Maxtible reveals that Victoria’s abduction was achieved through the hypnosis technique he now practices on Molly (again, Maxtible shows himself to be such a resourceful fellow that his falling prey to good old fashioned avarice is an even greater disappointment).

Terrall: I’d no idea that mesmerism was one of your skills.

He continues to delude himself that he is partnering with the Daleks (“I prefer to call them my colleagues”) but that’s hardly surprising given the alternative.

We finally see a glimmer of the Doctor’s hope that he will find a path through his collaboration with the Daleks, resulting in their defeat. This comes by way of his conversation with Waterfield, who is posing many of the same moral concerns he expressed to Maxtible in the previous episode.


The Doctor informs him that he has synthesised the better emotions (“Courage, pity, chivalry. Even compassion”) within a positronic brain (that thing again; see Power of the Daleks). The Doctor conjectures that the Human Factor might drive the Daleks insane, but Waterfield – ever fearful – wonders that they may become super beings (surely that’s exactly what these “devils’ are to him right now?) The Doctor even invokes the earlier admonishments of Maxtible when he comments, “It’s no use having a conscience now”.

The Doctor: I can’t help feeling there is more to this than meets the eye.

So he has his wits about him, yet he is unable predict the Dalek Factor reveal of the final episode.

Waterfield: They will enslave us for all time.
The Doctor: That, Mr Waterfield, remains to be seen.

Waterfield goes on:

Waterfield: And sacrifice a whole world.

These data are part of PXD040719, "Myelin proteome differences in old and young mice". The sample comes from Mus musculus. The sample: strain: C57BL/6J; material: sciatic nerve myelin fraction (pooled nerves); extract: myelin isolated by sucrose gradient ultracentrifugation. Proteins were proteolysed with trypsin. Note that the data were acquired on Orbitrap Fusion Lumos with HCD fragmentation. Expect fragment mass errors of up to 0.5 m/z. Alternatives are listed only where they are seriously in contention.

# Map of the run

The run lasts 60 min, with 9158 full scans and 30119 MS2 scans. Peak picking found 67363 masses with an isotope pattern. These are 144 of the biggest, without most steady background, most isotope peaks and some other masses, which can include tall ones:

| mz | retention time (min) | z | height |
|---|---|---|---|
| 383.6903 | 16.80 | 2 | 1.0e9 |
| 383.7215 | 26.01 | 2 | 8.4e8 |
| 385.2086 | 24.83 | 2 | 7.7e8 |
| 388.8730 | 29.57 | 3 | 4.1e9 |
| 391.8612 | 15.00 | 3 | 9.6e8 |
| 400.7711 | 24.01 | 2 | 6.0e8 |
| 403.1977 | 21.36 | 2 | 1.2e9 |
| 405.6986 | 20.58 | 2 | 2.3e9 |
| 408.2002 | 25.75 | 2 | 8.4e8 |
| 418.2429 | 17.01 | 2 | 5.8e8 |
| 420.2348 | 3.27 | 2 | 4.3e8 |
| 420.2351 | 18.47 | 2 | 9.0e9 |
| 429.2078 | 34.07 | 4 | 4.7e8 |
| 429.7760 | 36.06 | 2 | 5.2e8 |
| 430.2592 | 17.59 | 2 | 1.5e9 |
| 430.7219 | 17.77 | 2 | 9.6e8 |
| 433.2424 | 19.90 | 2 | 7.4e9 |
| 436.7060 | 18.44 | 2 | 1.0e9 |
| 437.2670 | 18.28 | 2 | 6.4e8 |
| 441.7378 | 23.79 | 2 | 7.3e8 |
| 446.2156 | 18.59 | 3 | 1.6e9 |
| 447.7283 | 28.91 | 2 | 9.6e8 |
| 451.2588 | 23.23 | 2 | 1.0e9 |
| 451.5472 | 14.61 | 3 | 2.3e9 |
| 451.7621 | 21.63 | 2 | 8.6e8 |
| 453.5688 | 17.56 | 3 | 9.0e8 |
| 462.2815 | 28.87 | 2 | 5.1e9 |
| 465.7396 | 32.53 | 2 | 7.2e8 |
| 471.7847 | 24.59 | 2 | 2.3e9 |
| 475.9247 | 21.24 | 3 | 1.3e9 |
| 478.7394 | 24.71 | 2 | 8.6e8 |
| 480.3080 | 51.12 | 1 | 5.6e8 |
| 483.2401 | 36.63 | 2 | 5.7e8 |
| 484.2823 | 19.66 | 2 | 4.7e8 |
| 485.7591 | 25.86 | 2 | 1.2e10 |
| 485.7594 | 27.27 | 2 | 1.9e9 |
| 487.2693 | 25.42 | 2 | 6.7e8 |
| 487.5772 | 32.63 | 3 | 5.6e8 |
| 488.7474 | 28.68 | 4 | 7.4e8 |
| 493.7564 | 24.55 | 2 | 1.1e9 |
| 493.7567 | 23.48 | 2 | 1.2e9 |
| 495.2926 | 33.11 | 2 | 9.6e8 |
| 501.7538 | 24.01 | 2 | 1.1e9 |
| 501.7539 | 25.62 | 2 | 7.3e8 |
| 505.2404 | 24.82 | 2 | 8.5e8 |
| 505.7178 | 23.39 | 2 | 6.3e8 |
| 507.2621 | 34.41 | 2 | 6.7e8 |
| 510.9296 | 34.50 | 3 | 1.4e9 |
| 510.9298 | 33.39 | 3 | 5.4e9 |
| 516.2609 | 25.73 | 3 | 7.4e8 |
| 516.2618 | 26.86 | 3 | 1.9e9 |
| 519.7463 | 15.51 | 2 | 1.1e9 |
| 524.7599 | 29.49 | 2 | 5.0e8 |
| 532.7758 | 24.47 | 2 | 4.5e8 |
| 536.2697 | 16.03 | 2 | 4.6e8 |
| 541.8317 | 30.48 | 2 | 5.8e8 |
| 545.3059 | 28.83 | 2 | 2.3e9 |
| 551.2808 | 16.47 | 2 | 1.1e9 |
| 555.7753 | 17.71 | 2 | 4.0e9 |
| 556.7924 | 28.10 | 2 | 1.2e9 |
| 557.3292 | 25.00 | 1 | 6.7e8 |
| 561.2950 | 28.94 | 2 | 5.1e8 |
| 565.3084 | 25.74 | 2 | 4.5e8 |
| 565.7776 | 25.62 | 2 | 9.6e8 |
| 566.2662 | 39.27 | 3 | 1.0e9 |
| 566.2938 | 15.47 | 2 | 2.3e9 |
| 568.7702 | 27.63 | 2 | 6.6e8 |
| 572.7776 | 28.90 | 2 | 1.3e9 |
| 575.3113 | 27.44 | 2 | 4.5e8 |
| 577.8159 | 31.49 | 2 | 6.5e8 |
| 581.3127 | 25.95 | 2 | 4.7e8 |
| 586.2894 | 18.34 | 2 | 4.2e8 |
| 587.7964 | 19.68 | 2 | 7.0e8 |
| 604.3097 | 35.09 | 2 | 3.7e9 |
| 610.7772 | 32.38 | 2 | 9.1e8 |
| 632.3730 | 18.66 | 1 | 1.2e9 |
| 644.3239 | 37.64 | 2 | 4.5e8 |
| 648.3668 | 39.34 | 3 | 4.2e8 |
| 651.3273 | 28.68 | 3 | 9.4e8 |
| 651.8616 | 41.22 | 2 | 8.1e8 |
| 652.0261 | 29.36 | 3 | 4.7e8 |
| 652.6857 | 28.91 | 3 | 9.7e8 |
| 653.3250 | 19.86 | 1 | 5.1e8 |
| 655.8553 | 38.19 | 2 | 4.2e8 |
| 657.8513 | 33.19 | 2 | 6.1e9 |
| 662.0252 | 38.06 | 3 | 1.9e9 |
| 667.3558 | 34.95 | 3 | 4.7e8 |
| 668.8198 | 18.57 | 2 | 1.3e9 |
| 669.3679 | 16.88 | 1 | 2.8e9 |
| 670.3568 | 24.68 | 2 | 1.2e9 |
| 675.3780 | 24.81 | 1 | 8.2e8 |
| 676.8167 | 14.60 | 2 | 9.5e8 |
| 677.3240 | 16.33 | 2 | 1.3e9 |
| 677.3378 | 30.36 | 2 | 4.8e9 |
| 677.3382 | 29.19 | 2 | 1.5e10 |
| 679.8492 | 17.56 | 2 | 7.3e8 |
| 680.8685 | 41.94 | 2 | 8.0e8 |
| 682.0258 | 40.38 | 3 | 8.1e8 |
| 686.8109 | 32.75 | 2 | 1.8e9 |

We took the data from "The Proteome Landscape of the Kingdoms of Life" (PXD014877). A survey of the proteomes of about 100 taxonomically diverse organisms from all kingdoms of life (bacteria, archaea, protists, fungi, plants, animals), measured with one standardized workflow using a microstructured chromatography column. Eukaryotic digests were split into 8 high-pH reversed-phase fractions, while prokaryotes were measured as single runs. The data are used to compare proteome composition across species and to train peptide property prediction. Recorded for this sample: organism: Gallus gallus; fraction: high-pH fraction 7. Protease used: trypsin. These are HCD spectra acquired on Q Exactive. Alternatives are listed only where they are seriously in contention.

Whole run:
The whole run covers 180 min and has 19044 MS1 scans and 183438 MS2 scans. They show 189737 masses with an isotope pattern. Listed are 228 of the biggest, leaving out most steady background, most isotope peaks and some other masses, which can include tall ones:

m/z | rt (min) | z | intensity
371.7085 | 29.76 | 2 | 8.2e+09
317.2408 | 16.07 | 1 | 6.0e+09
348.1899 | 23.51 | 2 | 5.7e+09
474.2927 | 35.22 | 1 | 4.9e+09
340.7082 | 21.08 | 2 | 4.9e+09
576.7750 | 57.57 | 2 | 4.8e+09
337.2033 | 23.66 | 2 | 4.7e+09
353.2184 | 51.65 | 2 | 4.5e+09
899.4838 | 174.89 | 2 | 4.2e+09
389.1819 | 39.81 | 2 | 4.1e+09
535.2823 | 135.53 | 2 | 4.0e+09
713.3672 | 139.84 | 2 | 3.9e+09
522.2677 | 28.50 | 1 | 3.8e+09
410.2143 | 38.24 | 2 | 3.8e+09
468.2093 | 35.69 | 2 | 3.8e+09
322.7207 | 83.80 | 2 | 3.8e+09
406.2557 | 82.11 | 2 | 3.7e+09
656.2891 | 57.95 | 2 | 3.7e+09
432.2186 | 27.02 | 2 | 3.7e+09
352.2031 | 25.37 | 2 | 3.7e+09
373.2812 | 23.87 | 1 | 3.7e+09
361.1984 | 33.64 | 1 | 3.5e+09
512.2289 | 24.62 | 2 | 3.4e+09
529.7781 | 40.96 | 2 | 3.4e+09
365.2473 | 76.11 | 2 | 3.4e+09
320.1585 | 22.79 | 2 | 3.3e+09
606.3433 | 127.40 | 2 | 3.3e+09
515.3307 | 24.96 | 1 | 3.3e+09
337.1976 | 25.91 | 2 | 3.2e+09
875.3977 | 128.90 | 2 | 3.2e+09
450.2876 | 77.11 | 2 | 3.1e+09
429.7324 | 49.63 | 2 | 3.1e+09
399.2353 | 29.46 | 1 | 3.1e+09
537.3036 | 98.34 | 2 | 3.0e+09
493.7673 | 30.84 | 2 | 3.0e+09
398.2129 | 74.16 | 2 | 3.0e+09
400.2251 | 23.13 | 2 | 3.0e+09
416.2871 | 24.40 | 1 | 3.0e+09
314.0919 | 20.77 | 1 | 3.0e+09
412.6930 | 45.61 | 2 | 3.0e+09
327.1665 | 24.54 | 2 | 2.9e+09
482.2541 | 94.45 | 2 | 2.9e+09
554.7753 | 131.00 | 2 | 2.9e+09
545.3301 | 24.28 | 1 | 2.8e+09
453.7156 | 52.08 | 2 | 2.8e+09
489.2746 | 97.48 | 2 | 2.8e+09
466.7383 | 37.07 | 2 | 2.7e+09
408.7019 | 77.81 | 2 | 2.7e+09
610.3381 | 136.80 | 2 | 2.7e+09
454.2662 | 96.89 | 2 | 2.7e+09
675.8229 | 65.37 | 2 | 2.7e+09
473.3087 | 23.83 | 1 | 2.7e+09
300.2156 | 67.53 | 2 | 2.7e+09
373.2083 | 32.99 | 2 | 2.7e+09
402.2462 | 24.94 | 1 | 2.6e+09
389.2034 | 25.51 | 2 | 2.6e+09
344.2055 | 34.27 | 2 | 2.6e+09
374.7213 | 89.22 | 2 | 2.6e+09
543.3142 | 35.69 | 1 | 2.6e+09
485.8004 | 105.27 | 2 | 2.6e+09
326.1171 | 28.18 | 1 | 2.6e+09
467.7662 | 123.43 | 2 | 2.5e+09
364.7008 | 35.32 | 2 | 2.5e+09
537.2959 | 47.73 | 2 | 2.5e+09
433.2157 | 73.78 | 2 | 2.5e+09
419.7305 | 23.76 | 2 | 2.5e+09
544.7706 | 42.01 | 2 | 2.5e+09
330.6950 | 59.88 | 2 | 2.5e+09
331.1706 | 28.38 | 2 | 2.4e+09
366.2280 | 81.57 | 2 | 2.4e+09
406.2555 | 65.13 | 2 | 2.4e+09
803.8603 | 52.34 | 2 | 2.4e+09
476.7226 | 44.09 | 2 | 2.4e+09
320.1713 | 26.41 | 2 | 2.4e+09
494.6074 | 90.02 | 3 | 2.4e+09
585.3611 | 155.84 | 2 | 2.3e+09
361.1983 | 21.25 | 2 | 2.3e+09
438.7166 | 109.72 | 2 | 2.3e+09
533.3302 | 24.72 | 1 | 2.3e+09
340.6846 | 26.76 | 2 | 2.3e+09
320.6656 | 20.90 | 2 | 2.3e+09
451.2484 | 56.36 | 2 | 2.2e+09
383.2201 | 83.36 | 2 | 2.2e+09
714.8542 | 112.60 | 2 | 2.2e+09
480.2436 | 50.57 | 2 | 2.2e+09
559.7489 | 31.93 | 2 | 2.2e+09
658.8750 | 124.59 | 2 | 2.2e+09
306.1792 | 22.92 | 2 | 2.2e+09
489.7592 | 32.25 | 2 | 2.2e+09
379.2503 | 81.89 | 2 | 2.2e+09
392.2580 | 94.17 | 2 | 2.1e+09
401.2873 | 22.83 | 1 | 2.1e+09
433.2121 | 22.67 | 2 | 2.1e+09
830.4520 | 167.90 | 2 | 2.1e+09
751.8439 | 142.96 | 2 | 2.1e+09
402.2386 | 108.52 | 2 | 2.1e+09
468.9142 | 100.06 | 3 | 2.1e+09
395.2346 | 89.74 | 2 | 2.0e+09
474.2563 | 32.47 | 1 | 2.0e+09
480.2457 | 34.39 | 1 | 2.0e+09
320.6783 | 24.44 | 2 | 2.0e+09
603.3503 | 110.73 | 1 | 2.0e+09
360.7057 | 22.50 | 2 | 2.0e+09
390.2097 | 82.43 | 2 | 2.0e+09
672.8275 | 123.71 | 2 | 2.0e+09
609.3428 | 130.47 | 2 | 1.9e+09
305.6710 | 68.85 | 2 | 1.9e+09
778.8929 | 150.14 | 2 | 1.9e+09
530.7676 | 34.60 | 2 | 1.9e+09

The Doctor: Yes, it may come to that. It may well come to that.
Waterfield: I don’t think you quite realise what you are saying.

But what the Doctor has in mind, a glimmer of hope, is clearly the sacrifice of a world other than Earth; Skaro (I don’t think he’s literally thinking about the Thals being wiped out, but effectively the Human Factor will wipe out the Daleks there).


Speaking of which, the climax of the episode is one of the series’ most unique and bizarre. Disturbing precisely because it seems so unthreatening. Whitaker takes Dalek compliance a step further than in Power (“I am your ser-vant”) as an initially reluctant Doctor engages in a ride on a Dalek (“It’s a game!”)

I expect Maxtible’s sinister parting shot was designed to make the cliffhanger slightly more traditional, but it doesn’t really rein in the oddness.

Maxtible: A rather amusing little game. Don’t you think Jamie?

The highlight of the episode is the conversation preceding this, however. Jamie takes the Doctor to task for his behaviour.

The Doctor: I’ve been up all night, but it’s been worth it.
Jamie: Don’t touch me.
The Doctor: Now, what’s the matter?
Jamie: Anyone would think this was a little game.
The Doctor: No, it’s not a game.
Jamie: Of course it isn’t, Doctor. People have died. The Daleks are all over the place, fit to murder the lot of us. And all you can say is,  “You’ve had a good night’s sleep”.
The Doctor: Jamie…
Jamie: No, Doctor. Look, I’m telling you this. You and me, we’re finished. You’re just too callous for me. Anything goes by the board, anything at all.
The Doctor: That’s just not true, Jamie. I’ve never held that the end justifies the means.
Jamie: Words. What do I care about words? You don’t give that much for a living soul except yourself.